I first wanted to thank Marilyn Maki and CBC Radio Noon for bringing Rick onto the show. They posted the audio online. It is very important to draw on multiple voices/perspectives, so that we can all form our own opinions and make informed decisions for ourselves.
I wanted to spend a moment sharing my reflections on Holley’s interview, on the role of ‘experts’ and to draw attention to a concept that I think is useful for us to ponder in light of this incident.
First, the interview
One thing that struck me was how Holley sensationalized the risk of Pam and Clint’s meat. Of course, there are always risks when it comes to processed meat, or food in general, that we need to be careful about and to regulate for.
When asked by the interviewer about what could happen if you ate meat with those toxins, Holley replied,
“oh, you’d be dead, in three days.”
No further discussion.
First, I’m not an expert on food-born illness, but from what I know and what I can tell that his statement is overstated and in most cases wrong. For example, according the US Center for Disease Control and Prevention (CDC), most people who eat listeria are never even symptomatic (http://www.cdc.gov/listeria/).
Botulism, which Holley focuses on, is a more serious toxin, but is treatable and rarely fatal unless it is not caught early enough. It is actually very rare as a food-born illness and often a result of improper home canning. In Canada, there are about an average of 2 cases per year (http://www.phac-aspc.gc.ca/fs-sa/fs-fi/botulism-eng.php )
So, yes, you can possibly die from eating these bacteria and/or toxins but I am confident that Holley has misrepresented and sensationalized the risk. He was implicitly suggesting Clint and Pam’s meat was very dangerous, even deadly, by saying their meat should be destroyed even though it has never been proven to have any of those toxins/bacteria and no one has ever gotten sick from eating it.
On an ironic note, Clint and Pam told me that Holley was at their farm earlier this year to learn about what they were doing and ate their dried cured meat.
Next, after talking to Clint and Pam after the interview, they were frustrated by Holley’s misrepresentation of the cost for setting up a separate drying facility for their cured meats testing equipment etc.
Clint told me that just one drying cabinet, about the size of a fridge, enough to cure about 2 pigs, will cost about $15,000 – again, that’s just for one drying cabinet let alone all of the other testing equipment, renovation expenses, etc.
Holley implied that it would cost Clint and Pam about $10,000, but not much more. His understatement of the costs might have many listeners questioning why the Cavers didn’t make what sounds like a reasonable investment in a $10,000 upgrade.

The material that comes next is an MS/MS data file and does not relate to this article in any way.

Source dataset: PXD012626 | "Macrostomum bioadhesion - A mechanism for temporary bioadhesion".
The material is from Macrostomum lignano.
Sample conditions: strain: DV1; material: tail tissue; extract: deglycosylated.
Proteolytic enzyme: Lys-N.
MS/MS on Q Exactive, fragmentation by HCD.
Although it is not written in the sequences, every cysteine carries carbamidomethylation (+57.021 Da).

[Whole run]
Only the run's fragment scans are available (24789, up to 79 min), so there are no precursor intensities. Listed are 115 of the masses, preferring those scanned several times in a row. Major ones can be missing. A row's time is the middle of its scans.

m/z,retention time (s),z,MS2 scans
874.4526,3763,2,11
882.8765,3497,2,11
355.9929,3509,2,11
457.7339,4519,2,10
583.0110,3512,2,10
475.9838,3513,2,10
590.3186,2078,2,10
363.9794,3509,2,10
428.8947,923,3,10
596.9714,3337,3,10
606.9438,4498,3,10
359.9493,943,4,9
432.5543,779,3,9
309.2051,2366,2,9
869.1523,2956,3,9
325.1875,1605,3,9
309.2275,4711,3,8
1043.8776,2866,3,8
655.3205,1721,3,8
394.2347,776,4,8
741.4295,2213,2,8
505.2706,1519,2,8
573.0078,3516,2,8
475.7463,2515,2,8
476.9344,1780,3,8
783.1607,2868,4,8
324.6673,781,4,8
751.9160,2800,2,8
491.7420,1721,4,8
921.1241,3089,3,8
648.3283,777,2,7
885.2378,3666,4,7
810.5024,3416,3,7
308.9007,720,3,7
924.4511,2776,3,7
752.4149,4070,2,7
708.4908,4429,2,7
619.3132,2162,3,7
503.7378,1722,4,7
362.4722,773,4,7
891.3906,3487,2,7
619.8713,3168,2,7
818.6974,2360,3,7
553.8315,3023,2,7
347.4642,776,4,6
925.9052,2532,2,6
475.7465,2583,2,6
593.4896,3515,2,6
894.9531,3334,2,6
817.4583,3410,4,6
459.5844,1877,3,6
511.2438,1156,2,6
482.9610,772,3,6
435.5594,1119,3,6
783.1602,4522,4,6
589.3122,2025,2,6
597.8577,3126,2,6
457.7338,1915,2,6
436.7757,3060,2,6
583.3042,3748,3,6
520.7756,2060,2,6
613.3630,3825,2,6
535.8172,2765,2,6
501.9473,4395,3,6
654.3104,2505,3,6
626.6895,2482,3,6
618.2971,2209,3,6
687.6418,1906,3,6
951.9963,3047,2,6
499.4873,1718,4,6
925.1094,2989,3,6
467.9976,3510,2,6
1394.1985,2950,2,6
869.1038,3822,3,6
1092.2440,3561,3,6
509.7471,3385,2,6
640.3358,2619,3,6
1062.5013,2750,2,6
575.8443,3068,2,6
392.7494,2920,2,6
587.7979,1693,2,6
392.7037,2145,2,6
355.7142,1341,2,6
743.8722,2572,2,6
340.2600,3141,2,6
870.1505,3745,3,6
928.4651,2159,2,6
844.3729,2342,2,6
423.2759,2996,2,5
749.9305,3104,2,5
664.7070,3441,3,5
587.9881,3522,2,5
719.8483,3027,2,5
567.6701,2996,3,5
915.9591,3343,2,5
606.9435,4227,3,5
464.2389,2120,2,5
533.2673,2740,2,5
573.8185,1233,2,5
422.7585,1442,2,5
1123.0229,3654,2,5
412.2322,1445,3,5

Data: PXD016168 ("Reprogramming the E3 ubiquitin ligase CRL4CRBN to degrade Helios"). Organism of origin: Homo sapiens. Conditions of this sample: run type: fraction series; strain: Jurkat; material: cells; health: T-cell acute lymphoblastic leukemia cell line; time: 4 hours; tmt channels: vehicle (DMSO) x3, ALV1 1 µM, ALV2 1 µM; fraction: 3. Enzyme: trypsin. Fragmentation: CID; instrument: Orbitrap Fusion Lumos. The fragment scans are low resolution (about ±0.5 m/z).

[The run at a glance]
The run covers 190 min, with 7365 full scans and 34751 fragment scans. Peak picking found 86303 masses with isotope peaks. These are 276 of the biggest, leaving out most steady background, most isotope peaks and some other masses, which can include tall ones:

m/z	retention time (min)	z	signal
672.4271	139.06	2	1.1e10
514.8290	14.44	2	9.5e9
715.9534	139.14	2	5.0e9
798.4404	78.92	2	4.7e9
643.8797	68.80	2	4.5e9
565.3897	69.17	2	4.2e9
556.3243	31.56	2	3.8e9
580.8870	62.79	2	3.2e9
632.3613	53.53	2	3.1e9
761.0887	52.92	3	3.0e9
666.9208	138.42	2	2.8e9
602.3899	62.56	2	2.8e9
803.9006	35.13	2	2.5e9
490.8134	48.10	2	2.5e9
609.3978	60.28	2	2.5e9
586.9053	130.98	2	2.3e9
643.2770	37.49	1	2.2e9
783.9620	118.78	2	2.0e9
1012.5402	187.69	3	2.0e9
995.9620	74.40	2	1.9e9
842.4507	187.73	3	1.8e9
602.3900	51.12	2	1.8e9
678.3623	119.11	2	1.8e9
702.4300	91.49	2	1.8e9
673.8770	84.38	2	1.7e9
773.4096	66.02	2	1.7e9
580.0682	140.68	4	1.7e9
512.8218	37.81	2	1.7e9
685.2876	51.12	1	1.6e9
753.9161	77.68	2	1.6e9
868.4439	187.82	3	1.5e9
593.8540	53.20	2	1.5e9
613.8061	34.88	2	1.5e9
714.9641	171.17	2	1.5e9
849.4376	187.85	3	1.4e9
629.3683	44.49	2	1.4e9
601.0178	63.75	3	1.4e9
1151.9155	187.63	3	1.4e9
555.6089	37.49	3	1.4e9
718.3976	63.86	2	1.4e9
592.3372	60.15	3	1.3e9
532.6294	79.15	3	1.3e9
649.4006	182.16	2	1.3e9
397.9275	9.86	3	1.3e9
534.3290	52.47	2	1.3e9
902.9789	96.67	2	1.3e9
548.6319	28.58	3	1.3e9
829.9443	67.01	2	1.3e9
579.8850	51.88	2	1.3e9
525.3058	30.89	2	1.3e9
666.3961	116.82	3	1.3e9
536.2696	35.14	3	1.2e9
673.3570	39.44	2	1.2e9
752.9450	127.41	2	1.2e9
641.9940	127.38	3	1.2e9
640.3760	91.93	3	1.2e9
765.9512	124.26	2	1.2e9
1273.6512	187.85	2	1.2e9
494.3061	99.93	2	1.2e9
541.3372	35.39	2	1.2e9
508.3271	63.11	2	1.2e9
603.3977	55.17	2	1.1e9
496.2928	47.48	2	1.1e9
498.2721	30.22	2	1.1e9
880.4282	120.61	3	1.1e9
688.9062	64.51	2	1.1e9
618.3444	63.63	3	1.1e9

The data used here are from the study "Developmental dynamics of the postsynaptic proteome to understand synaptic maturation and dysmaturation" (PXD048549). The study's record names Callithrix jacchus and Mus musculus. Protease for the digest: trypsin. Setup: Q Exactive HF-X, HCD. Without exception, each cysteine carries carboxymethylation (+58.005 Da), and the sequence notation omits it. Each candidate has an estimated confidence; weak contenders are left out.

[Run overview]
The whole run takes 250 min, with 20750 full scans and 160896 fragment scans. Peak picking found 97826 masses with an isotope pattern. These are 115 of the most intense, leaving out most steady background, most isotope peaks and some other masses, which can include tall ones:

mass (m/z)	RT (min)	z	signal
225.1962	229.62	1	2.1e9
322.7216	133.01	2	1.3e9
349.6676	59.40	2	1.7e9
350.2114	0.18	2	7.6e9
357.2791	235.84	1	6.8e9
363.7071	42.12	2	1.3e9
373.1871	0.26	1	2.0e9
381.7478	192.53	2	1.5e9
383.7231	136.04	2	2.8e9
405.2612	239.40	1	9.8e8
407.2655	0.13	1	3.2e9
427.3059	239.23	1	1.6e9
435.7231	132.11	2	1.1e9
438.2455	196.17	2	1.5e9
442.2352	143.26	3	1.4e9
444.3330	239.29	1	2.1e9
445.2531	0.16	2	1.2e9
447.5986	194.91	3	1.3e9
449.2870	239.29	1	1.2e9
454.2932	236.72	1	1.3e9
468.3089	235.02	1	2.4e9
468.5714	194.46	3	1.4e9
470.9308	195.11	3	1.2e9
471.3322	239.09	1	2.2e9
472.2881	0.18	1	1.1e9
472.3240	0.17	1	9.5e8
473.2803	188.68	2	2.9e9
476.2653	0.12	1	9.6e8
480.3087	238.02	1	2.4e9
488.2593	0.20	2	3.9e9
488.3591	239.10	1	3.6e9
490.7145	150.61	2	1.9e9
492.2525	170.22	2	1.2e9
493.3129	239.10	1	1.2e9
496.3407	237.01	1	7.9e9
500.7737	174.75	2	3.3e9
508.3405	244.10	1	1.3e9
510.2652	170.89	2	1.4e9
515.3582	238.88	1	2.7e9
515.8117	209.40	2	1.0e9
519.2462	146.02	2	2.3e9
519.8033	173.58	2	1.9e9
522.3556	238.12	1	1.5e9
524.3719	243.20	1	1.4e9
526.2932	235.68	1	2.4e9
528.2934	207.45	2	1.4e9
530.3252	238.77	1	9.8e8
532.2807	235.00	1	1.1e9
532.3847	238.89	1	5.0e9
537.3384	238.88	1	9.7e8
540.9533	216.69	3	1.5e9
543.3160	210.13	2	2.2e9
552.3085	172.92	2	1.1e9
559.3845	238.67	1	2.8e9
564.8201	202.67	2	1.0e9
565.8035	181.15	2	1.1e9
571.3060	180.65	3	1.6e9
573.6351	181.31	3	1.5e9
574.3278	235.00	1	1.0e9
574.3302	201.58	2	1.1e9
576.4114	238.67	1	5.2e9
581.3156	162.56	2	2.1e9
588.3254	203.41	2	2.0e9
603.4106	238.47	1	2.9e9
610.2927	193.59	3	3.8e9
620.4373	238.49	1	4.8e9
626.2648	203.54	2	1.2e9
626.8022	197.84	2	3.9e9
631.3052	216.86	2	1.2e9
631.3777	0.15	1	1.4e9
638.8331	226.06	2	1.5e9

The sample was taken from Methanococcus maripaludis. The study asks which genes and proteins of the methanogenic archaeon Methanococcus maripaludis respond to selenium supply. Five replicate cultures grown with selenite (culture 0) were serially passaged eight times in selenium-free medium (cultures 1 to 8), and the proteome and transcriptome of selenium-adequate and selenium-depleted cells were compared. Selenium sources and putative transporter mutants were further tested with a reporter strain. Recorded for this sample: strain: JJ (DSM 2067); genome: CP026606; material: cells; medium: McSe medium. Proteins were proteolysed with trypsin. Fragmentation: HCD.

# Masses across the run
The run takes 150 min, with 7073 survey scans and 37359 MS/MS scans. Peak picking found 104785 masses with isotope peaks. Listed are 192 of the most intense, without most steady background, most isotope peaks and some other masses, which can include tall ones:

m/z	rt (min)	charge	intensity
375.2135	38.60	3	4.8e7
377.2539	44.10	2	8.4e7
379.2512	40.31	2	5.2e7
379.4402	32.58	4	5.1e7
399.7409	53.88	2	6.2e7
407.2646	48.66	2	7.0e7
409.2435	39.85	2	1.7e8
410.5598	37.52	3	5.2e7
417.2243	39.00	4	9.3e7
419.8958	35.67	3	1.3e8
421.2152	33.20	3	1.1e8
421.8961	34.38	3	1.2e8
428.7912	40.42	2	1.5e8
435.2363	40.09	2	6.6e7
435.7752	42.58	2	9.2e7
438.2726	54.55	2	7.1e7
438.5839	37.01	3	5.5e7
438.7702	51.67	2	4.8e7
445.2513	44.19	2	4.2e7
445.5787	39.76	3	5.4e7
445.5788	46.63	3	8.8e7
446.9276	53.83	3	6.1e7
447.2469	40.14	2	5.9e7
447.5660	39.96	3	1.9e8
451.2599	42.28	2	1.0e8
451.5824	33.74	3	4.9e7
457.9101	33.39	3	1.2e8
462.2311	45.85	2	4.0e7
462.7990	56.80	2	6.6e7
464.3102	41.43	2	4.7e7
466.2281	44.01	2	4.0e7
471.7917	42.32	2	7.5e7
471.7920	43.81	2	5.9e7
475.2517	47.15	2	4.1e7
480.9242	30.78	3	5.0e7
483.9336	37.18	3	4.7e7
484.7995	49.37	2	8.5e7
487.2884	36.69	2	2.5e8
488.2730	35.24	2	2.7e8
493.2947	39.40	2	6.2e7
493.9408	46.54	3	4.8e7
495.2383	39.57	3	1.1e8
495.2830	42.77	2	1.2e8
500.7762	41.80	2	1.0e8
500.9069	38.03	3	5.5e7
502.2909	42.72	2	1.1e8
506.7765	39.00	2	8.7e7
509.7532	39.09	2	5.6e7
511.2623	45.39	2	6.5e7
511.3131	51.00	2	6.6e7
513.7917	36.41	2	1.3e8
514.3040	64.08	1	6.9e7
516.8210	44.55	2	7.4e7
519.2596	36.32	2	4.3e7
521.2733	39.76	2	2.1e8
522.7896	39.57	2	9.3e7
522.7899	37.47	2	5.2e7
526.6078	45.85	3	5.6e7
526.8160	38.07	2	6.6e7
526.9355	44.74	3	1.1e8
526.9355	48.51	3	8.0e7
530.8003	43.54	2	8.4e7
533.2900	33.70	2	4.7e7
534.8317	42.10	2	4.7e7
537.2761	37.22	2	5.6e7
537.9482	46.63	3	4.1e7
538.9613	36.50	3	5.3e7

But, according to Clint, the costs would be much higher. Not to mention they were indeed starting to make plans to upgrade, trying to work with the province to figure all of this out – but aiming at a moving target where food safety guidelines are being unevenly interpreted over time and by different inspectors.
Finally, Holley stated that one of the fundamental problems with Clint and Pam’s situation was that,
“In this case, there’s not a good division between the farm field and the processing facility, as there should be, in order to minimize the opportunity for those organisms to find their way into the meat.”
I asked Pam and she said that this has never been an issue, and MAFRI/health inspectors have never mentioned this as a problem at Harborside Farms. Holley suggests that the on-farm processing is rare and the Cavers are exceptional in this regard.
Having food processing on a farm is not uncommon. I’ve spent time on many farms that do on-farm processing both in Manitoba and elsewhere (Oregon, B.C., Alberta, Saskatchewan, etc.).
These farmer-processors (including Clint and Pam) had a hygienic protocol, following best practices – changing shoes, washing hands and changing clothes when moving from farming to processing to avoid cross-contamination and, like the Cavers, are monitored and licensed by the public health authorities in their jurisdictions to have processing on farm.
Further, the division between the space of the farm and the space of an off-farm processing plant isn’t as cut and dry as Holley implies. It doesn’t matter where you process meat there are always live animals up to the point where they die, which is usually in the same plant where they are gutted and hung.